Tankus The Henge at The Joiners


It was my first time at the Joiners and you can tell the venue lives and breaths live music. The bar was covered with old tickets from previous gigs there, and the walls a display of posters from years gone by. It was a good turn out with the bar busy and many people in the main room watching the first support act – Antigerone. They sounded good with nice flowing guitar and bass riffs. They were predominantly instrumental but added vocals for a few numbers giving them a ‘00s rock feel. It did seem that the lead guitarist wanted to break out into a heavy guitar solo at quite a few points as he bent the strings on the high notes in a more metal approach to rock then the rest of the composition expressed.


Antigerone – Photography by Hannah Nash

The room started filling out more as Tankus the Henge got ready to take to the stage. They opened with song ‘You can do anything’, the drums lead a sultry tempo creating the feeling of a smoky underground jazz club. This lead into ‘Weather’ which again had that same feel to it. The energy on stage was astounding as lead singer / pianist Jaz swung the piano back and forth, smoke billowing out the top. Their set continued with a rockier feel, with snippets of different genres all mixed together, still maintaining that Tankus sounds we’ve all grown to love. The brass packed a punch throughout keeping things in high spirits. Tim played guitar with complete precision and a constant smile, the intricacy of some of the riffs were well worthy of a comparison to Radiohead’s Jonny Greenwood.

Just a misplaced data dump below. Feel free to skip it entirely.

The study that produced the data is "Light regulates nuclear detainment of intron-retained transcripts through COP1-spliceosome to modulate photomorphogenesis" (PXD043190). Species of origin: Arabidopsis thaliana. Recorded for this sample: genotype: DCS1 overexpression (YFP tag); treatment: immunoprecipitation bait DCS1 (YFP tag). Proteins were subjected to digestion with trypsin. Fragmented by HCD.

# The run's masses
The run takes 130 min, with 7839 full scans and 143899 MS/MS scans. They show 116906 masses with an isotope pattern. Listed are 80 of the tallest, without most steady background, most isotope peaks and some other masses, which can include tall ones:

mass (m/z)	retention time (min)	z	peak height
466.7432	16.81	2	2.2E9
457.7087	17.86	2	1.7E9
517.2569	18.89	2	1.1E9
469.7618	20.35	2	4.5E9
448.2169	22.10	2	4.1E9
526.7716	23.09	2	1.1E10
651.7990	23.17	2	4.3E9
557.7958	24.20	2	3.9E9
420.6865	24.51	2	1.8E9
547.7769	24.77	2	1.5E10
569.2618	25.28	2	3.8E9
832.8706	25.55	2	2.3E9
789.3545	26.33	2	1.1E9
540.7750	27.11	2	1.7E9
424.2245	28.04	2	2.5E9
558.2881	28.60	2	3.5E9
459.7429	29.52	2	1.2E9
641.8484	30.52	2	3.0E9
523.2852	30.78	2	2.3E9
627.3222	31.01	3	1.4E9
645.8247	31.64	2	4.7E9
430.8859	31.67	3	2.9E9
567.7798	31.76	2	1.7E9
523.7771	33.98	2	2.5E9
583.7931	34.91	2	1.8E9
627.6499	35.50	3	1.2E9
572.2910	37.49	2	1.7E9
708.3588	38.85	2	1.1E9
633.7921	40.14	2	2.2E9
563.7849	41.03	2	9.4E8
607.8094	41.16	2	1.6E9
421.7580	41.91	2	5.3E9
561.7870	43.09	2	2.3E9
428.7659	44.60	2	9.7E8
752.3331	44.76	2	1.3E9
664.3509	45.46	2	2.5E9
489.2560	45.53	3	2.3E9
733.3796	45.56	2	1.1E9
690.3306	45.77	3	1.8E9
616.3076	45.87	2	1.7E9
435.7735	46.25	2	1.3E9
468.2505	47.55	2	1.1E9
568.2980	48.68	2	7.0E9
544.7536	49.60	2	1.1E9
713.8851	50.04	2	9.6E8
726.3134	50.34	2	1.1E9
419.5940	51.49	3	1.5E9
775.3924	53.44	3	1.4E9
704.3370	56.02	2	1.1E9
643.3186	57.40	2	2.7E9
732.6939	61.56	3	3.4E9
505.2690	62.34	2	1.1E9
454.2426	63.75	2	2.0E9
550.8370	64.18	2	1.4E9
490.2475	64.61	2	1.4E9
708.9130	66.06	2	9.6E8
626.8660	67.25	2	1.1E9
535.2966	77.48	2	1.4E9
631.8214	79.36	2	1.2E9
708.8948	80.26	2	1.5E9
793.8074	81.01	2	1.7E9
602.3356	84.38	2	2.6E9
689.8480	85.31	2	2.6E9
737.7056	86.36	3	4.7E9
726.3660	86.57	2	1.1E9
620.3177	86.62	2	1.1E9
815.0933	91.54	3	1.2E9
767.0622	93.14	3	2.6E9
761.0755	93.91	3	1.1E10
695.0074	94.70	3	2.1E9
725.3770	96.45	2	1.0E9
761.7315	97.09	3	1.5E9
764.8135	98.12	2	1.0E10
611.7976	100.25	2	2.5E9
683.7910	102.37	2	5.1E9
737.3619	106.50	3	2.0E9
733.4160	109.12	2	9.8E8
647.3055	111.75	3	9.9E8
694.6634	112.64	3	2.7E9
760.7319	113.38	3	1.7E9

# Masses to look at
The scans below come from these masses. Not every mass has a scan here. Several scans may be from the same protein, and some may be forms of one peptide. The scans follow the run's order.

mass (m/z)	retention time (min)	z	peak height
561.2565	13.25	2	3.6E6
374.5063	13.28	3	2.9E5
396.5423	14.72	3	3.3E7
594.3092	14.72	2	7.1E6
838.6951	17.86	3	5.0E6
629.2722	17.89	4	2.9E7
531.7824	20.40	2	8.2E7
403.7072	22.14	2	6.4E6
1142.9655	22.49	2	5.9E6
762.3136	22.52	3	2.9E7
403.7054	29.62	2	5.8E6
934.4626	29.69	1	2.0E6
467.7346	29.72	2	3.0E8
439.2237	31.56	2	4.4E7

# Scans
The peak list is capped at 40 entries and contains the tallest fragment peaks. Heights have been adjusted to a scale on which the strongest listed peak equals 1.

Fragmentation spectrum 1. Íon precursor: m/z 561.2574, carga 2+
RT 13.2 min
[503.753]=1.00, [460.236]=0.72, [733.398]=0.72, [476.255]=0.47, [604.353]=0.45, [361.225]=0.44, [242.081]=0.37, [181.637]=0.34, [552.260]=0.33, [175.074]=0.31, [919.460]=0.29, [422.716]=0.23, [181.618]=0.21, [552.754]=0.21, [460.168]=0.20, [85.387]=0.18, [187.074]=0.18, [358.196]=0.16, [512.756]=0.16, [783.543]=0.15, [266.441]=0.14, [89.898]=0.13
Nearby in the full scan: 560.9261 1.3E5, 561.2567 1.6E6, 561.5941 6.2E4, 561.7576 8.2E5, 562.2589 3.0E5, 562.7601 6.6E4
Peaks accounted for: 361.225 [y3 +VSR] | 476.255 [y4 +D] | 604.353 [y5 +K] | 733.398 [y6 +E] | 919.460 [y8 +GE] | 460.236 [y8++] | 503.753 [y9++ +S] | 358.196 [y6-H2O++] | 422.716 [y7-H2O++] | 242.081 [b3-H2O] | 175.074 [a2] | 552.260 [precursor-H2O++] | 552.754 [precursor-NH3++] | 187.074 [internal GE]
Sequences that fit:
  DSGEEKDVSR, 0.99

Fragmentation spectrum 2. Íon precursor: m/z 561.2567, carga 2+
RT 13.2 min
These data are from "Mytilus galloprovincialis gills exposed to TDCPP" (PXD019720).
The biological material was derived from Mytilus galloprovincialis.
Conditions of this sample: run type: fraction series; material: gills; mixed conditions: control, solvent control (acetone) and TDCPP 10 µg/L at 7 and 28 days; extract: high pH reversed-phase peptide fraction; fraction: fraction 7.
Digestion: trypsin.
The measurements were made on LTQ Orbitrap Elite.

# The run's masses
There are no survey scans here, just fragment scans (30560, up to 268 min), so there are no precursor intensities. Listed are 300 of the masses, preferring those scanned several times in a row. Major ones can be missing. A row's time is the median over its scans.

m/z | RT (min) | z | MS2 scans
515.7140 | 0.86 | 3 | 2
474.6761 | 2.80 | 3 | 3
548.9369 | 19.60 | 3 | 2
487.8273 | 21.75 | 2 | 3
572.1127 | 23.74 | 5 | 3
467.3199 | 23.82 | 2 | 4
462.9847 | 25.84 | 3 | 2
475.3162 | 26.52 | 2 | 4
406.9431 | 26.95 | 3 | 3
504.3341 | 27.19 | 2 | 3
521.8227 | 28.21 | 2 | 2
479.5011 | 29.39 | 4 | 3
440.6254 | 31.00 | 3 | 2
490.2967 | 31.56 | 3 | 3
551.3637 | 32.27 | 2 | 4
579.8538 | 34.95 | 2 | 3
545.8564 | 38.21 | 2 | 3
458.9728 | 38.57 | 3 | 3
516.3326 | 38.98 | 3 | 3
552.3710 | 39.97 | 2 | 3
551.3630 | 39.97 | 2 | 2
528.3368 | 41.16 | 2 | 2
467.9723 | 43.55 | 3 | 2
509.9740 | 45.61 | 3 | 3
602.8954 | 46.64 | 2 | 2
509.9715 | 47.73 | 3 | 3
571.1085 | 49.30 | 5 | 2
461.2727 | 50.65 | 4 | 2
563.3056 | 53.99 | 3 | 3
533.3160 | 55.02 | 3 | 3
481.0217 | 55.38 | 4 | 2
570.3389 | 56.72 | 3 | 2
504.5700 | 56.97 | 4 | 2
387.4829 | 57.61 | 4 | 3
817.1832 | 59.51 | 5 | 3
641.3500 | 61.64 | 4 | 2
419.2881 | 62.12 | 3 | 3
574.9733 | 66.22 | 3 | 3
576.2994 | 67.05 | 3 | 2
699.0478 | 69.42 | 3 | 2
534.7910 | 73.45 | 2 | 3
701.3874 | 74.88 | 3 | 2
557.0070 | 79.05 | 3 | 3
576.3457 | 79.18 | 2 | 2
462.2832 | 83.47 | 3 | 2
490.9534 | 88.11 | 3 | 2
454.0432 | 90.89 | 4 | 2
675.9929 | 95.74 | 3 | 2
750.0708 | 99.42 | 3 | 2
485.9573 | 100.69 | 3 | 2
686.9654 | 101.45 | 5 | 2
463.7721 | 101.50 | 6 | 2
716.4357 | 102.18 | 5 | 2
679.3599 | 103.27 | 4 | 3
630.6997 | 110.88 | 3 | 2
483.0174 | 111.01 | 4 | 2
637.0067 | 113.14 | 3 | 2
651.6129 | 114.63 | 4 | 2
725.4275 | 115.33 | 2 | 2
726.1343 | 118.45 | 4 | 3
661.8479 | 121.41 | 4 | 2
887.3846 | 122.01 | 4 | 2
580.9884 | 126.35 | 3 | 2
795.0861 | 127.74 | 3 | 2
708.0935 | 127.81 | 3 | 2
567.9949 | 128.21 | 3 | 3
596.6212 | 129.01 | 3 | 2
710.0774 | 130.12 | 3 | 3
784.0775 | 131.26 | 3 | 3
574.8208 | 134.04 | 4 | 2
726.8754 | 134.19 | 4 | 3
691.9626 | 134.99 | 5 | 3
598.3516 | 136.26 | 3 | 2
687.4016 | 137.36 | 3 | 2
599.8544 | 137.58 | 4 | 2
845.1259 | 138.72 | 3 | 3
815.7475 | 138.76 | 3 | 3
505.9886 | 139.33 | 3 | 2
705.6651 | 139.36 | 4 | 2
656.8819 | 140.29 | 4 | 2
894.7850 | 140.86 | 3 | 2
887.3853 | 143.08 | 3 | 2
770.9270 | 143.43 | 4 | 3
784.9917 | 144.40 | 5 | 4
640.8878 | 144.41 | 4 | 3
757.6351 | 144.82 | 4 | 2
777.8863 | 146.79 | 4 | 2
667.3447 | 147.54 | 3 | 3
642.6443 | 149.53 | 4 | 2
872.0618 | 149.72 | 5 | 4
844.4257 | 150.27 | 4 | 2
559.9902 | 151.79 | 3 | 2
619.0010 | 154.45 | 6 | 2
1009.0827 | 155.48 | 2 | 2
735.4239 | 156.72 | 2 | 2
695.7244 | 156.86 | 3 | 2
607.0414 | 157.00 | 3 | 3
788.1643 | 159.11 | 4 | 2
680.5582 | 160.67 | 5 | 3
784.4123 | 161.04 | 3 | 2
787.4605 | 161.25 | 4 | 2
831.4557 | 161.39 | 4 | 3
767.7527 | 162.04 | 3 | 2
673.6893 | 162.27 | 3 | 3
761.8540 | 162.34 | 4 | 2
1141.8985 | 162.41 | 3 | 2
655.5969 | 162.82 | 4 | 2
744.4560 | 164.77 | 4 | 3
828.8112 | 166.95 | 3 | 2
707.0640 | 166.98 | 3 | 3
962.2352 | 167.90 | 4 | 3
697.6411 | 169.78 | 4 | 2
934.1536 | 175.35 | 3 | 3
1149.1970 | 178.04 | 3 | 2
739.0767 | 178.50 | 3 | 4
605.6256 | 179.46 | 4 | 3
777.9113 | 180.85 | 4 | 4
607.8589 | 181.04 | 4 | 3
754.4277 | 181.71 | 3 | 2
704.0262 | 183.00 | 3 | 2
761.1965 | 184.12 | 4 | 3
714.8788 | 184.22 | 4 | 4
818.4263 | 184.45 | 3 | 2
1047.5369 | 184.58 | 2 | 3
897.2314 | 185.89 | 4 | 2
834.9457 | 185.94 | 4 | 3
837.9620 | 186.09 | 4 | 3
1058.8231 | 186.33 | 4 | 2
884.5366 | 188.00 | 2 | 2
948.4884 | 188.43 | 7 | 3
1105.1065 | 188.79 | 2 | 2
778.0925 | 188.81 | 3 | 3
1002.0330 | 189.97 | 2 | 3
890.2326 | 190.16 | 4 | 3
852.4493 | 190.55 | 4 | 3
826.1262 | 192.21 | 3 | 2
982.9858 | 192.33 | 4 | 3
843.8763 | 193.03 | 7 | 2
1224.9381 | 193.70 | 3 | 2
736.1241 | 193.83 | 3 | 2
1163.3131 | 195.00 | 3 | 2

Tankus The Henge – Photography by Hannah Nash

Jaz made an announcement to the crowd “something terrible happened in the 70’s, we forgot how to dance together…. If we don’t there will be war, famine and disease!” This inevitably got everyone dancing along as they continued to deliver with great enthusiasm. ‘Recurring Dream’ went down a storm with everyone jumping along to the infectious tempo being driven out. Sharp brass cut through the rest the instruments as elements of darkened gypsy jazz is crossed with lively carnival madness. The guitars and percussion bring extra umph as Jaz sang, sweat dripping from his brow, his endless energy feeding the audiences exuberance. They ended their set on ‘Smiling Makes The Day Go Quicker’, it started smoothly and simply with just the keys and vocals building chorus on chorus. There was so much love in the room as everyone held hands singing along before breaking into dance as their set drew to a triumphant finish.


Tankus The Henge – Photography by Hannah Nash

They were followed on stage by psych / garage rock band Castafiore. The room had emptied out a bit more by then as people dashed to grab whatever public transport they were relying on. They were tight and performed with ease together on stage. They had one cheesy moment as they announced they were to be doing some “live performance art” which turned out to be a cover of Outkast’s ‘Hey Ya’. It got people singing along and they redeemed themselves from the cheese as during the next song the lead singer jumped into the crowd prompting a mini mosh pit to break out. A good ending to an all round brilliant night.


Castafiore – Photography by Hannah Nash

LUNGS APART (Track Review)
Lude Jaw - EP Review

Leave a Reply